•  tape measure
  •  razor knife
  •  paint scraper
  •  crowbar or pry bar hammer
  •  reciprocating saw
  •  circular saw
  •  jigsaw
  •  electric screwdriver
  • nail gun
  • notched trowel
  • grout float
  • sponge
  • chop saw
  • paint brushes, rollers, trays
  • drop cloths

Wall Demolition

    • Clear the area on both sides of the pass-through wall and remove any pictures or other items. Spread sturdy drop cloths on the floor on both sides of the wall to protect floors and make cleanup easier.
    • Use a pencil and straight edge to mark the portion of the wall for removal. Remember: The end post of the project wall is load-bearing, so it will remain as part of the final design. Never remove a wall stud or post if removal will harm the structural integrity of the wall.
    • Use a crowbar to remove the baseboards in the project area of the wall.
    • Use a razor knife to score the drywall along the marked line. Remove all of the drywall using a hammer, crowbar or other means (figure A).

Safety Alert: Always wear safety glasses and a dust mask when cutting or removing drywall. Wear work gloves when removing drywall from the wall to protect hands from sharp edges, drywall screws, nails or other objects (figure B).

    • Use a reciprocating saw to finish the demolition (figure C). The project wall wasn\’t solid all the way to the ceiling, and was strengthened with plywood instead of wall studs. When working with a more traditional wall, make sure the studs aren\’t load-bearing, then cut through them as close to the ends as possible with the reciprocating saw. Trim out the bare surface at the ceiling with lumber and paint to match the rest of the project at completion.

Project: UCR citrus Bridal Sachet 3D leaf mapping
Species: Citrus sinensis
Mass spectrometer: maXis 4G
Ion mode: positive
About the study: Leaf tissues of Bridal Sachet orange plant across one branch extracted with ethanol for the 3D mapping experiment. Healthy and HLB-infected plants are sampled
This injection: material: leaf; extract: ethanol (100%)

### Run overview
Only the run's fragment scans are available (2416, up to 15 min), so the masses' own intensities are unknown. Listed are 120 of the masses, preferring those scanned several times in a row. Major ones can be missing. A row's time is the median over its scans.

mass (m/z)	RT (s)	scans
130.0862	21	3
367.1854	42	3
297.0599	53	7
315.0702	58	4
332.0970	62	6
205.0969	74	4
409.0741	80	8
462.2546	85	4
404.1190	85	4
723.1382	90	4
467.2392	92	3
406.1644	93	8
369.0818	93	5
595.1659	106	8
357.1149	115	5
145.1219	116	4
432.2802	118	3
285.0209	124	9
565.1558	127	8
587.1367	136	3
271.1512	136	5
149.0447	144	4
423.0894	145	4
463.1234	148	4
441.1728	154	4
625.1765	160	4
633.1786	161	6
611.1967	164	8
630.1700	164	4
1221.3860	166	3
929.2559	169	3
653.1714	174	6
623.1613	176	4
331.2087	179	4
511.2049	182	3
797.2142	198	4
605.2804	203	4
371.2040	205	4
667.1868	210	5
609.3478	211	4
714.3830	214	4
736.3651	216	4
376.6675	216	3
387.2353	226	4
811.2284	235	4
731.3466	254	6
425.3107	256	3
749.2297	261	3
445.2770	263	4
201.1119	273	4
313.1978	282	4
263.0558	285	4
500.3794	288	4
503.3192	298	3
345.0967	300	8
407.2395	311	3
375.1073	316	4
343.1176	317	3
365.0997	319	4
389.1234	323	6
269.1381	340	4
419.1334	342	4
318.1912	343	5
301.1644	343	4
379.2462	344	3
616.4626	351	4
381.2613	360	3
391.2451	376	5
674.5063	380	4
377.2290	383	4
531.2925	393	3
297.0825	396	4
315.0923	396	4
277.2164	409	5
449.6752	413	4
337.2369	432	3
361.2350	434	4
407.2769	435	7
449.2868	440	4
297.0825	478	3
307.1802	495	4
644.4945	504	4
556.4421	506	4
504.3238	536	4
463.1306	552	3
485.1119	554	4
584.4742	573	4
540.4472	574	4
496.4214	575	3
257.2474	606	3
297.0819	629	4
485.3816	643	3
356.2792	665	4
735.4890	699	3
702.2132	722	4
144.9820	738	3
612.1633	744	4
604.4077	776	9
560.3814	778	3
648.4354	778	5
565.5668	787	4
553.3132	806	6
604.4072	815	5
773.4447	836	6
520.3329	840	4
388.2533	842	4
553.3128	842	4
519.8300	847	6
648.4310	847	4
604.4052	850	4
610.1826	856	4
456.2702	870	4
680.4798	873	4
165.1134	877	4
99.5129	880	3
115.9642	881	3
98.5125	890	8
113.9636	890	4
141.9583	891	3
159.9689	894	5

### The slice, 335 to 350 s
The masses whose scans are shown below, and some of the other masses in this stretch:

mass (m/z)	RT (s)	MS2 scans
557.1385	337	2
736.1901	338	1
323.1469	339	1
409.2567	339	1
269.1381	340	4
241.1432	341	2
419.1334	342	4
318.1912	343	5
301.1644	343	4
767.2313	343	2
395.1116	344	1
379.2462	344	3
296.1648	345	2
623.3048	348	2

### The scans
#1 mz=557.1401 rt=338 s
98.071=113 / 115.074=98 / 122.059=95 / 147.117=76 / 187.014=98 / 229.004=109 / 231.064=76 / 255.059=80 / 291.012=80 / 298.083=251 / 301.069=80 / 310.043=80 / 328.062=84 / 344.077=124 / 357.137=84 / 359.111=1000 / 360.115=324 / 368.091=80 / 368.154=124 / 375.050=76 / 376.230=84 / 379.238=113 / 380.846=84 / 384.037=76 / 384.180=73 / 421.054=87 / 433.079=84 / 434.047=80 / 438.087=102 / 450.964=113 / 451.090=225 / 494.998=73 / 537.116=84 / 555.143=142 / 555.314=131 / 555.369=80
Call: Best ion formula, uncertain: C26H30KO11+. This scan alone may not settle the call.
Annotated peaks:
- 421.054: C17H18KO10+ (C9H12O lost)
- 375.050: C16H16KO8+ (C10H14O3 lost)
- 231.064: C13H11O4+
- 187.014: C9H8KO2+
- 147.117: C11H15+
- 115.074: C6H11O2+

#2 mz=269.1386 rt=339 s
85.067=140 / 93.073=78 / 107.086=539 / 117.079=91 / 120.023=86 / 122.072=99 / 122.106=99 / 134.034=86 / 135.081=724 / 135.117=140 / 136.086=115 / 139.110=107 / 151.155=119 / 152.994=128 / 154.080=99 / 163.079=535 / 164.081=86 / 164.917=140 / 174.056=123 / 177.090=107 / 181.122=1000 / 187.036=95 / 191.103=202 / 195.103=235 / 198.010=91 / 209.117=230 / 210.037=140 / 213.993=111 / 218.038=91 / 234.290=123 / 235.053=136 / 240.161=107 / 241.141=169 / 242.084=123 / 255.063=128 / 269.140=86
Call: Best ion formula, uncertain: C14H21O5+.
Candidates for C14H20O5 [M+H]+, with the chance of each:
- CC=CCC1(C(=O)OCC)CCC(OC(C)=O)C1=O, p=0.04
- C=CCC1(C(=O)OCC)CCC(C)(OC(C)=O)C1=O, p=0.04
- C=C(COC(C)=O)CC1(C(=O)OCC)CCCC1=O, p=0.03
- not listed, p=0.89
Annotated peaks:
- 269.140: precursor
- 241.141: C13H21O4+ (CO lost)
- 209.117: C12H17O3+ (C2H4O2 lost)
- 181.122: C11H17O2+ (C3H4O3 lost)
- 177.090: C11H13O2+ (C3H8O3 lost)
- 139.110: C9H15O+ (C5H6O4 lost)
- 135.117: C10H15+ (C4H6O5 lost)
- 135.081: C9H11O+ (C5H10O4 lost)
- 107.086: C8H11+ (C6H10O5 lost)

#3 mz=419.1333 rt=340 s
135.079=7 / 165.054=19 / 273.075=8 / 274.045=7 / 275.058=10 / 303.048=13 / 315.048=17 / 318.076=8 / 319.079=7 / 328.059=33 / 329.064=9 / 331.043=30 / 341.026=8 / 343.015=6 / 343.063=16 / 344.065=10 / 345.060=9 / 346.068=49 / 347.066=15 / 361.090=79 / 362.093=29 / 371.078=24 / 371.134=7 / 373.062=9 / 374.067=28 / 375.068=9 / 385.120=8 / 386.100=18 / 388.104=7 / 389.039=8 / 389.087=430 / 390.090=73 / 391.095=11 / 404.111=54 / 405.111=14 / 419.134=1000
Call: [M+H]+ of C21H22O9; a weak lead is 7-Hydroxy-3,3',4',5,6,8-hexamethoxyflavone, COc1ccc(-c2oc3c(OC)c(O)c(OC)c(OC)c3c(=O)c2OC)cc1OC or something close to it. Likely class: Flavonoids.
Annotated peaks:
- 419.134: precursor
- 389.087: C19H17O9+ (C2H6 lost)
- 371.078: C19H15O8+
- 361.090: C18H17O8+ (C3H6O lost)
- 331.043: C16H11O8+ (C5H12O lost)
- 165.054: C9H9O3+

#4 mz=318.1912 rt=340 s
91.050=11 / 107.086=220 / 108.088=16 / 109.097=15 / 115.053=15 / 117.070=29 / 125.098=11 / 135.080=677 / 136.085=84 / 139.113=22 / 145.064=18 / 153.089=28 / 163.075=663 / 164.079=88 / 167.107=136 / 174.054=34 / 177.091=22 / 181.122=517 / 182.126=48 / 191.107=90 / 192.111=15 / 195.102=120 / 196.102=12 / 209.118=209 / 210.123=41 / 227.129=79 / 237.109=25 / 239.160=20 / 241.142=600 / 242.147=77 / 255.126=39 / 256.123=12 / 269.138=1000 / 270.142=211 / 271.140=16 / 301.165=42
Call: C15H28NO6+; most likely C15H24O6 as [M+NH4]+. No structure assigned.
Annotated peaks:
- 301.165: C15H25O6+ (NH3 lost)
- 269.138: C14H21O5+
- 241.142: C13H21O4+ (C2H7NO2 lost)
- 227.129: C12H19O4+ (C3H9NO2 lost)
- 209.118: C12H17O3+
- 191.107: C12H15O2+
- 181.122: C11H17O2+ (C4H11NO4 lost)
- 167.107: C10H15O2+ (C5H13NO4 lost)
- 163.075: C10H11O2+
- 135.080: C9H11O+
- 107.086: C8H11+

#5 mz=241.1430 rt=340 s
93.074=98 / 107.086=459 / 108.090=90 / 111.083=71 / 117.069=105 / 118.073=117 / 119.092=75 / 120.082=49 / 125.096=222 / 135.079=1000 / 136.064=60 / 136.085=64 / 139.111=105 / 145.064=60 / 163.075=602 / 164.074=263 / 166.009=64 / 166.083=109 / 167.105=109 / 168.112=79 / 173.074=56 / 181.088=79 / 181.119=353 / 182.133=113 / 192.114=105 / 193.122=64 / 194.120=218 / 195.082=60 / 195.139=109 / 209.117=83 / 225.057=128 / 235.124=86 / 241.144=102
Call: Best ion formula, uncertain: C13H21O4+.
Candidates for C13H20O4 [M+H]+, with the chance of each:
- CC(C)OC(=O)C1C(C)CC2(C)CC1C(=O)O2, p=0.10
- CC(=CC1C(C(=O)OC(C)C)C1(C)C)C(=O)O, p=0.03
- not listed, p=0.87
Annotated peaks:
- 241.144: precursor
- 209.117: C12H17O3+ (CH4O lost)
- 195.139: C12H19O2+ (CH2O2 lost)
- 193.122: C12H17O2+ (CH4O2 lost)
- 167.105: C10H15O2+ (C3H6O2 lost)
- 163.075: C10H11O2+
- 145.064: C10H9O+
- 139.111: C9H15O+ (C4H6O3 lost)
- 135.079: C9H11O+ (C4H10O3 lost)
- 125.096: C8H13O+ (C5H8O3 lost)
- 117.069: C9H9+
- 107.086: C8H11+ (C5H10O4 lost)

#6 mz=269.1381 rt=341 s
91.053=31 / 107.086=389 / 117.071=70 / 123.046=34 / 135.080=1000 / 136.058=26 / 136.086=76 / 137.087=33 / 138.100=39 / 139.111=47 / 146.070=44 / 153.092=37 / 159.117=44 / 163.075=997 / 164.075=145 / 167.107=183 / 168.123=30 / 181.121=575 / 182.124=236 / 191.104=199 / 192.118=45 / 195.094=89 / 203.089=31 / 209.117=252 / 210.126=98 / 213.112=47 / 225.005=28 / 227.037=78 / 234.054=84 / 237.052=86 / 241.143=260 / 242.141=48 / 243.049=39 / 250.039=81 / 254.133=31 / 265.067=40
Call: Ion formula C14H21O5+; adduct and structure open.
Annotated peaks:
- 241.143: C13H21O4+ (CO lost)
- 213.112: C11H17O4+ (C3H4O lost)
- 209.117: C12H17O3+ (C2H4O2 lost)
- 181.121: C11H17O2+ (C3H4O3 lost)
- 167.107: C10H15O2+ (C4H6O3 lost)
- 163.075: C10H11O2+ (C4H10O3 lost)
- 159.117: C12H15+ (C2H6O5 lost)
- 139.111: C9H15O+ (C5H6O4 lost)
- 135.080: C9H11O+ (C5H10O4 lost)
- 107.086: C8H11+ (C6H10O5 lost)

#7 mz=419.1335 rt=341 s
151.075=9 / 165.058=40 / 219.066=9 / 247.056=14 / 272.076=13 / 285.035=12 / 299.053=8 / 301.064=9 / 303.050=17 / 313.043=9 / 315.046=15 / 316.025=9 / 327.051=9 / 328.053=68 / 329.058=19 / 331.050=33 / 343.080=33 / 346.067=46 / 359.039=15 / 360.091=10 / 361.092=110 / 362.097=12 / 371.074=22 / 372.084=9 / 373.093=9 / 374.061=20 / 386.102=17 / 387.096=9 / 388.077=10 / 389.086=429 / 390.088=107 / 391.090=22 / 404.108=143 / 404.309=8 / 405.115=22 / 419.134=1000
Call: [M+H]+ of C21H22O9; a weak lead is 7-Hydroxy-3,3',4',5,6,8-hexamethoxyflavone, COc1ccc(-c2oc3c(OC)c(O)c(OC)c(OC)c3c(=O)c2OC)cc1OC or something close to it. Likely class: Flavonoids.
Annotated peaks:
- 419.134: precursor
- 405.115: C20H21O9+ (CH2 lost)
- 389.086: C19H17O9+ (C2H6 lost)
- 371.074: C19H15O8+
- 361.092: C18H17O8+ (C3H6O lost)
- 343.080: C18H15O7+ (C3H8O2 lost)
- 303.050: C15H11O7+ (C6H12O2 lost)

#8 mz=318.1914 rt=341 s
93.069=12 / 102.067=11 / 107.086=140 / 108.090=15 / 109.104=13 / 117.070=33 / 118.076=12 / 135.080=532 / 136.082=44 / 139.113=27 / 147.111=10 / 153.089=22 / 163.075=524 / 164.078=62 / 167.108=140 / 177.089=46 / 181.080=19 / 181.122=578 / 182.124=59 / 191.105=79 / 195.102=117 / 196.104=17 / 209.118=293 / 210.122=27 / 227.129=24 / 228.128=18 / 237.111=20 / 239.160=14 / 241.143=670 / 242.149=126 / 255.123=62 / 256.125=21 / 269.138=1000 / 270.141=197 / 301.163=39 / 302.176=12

Safety Alert: Wear safety glasses and earplugs when using a reciprocating saw, and keep kids and pets well away from the work area. These powerful tools can generate a strong “kick back” and can be difficult to control.

    • With the wall section removed, clean up the project area and move on to customizing the cabinets.

Modifying Storage Cabinets

    • Remove the cabinet doors and drawers and set aside.
    • Starting with the larger cabinet, use a straight edge to run a level line and mark the area of the center backing that will be removed. Don\’t remove the backing behind the toe kick or the drawers.
    • Use a circular saw to cut out the center of the backing section. Switch to a jigsaw to cut the rest of the way to each edge.

Safety Alert: Always wear safety glasses and use caution when using any type of power saw.

    • Use a paint scraper to clean off the glue from the back of the cabinet. After cleaning up the edges on both sides, pop out the perfectly cut piece.
    • Repeat the same process to remove the backing from the smaller cabinet.
    • To retrofit the smaller cabinet as a glassware cabinet, build an internal frame by gluing, then nailing strips of wood to the remaining part of the backing. Then flip the unit over and nail plywood to the strips to form a new back. This design “steals” some of the depth from the smaller cabinet and gives it to the larger cabinet for more toy storage.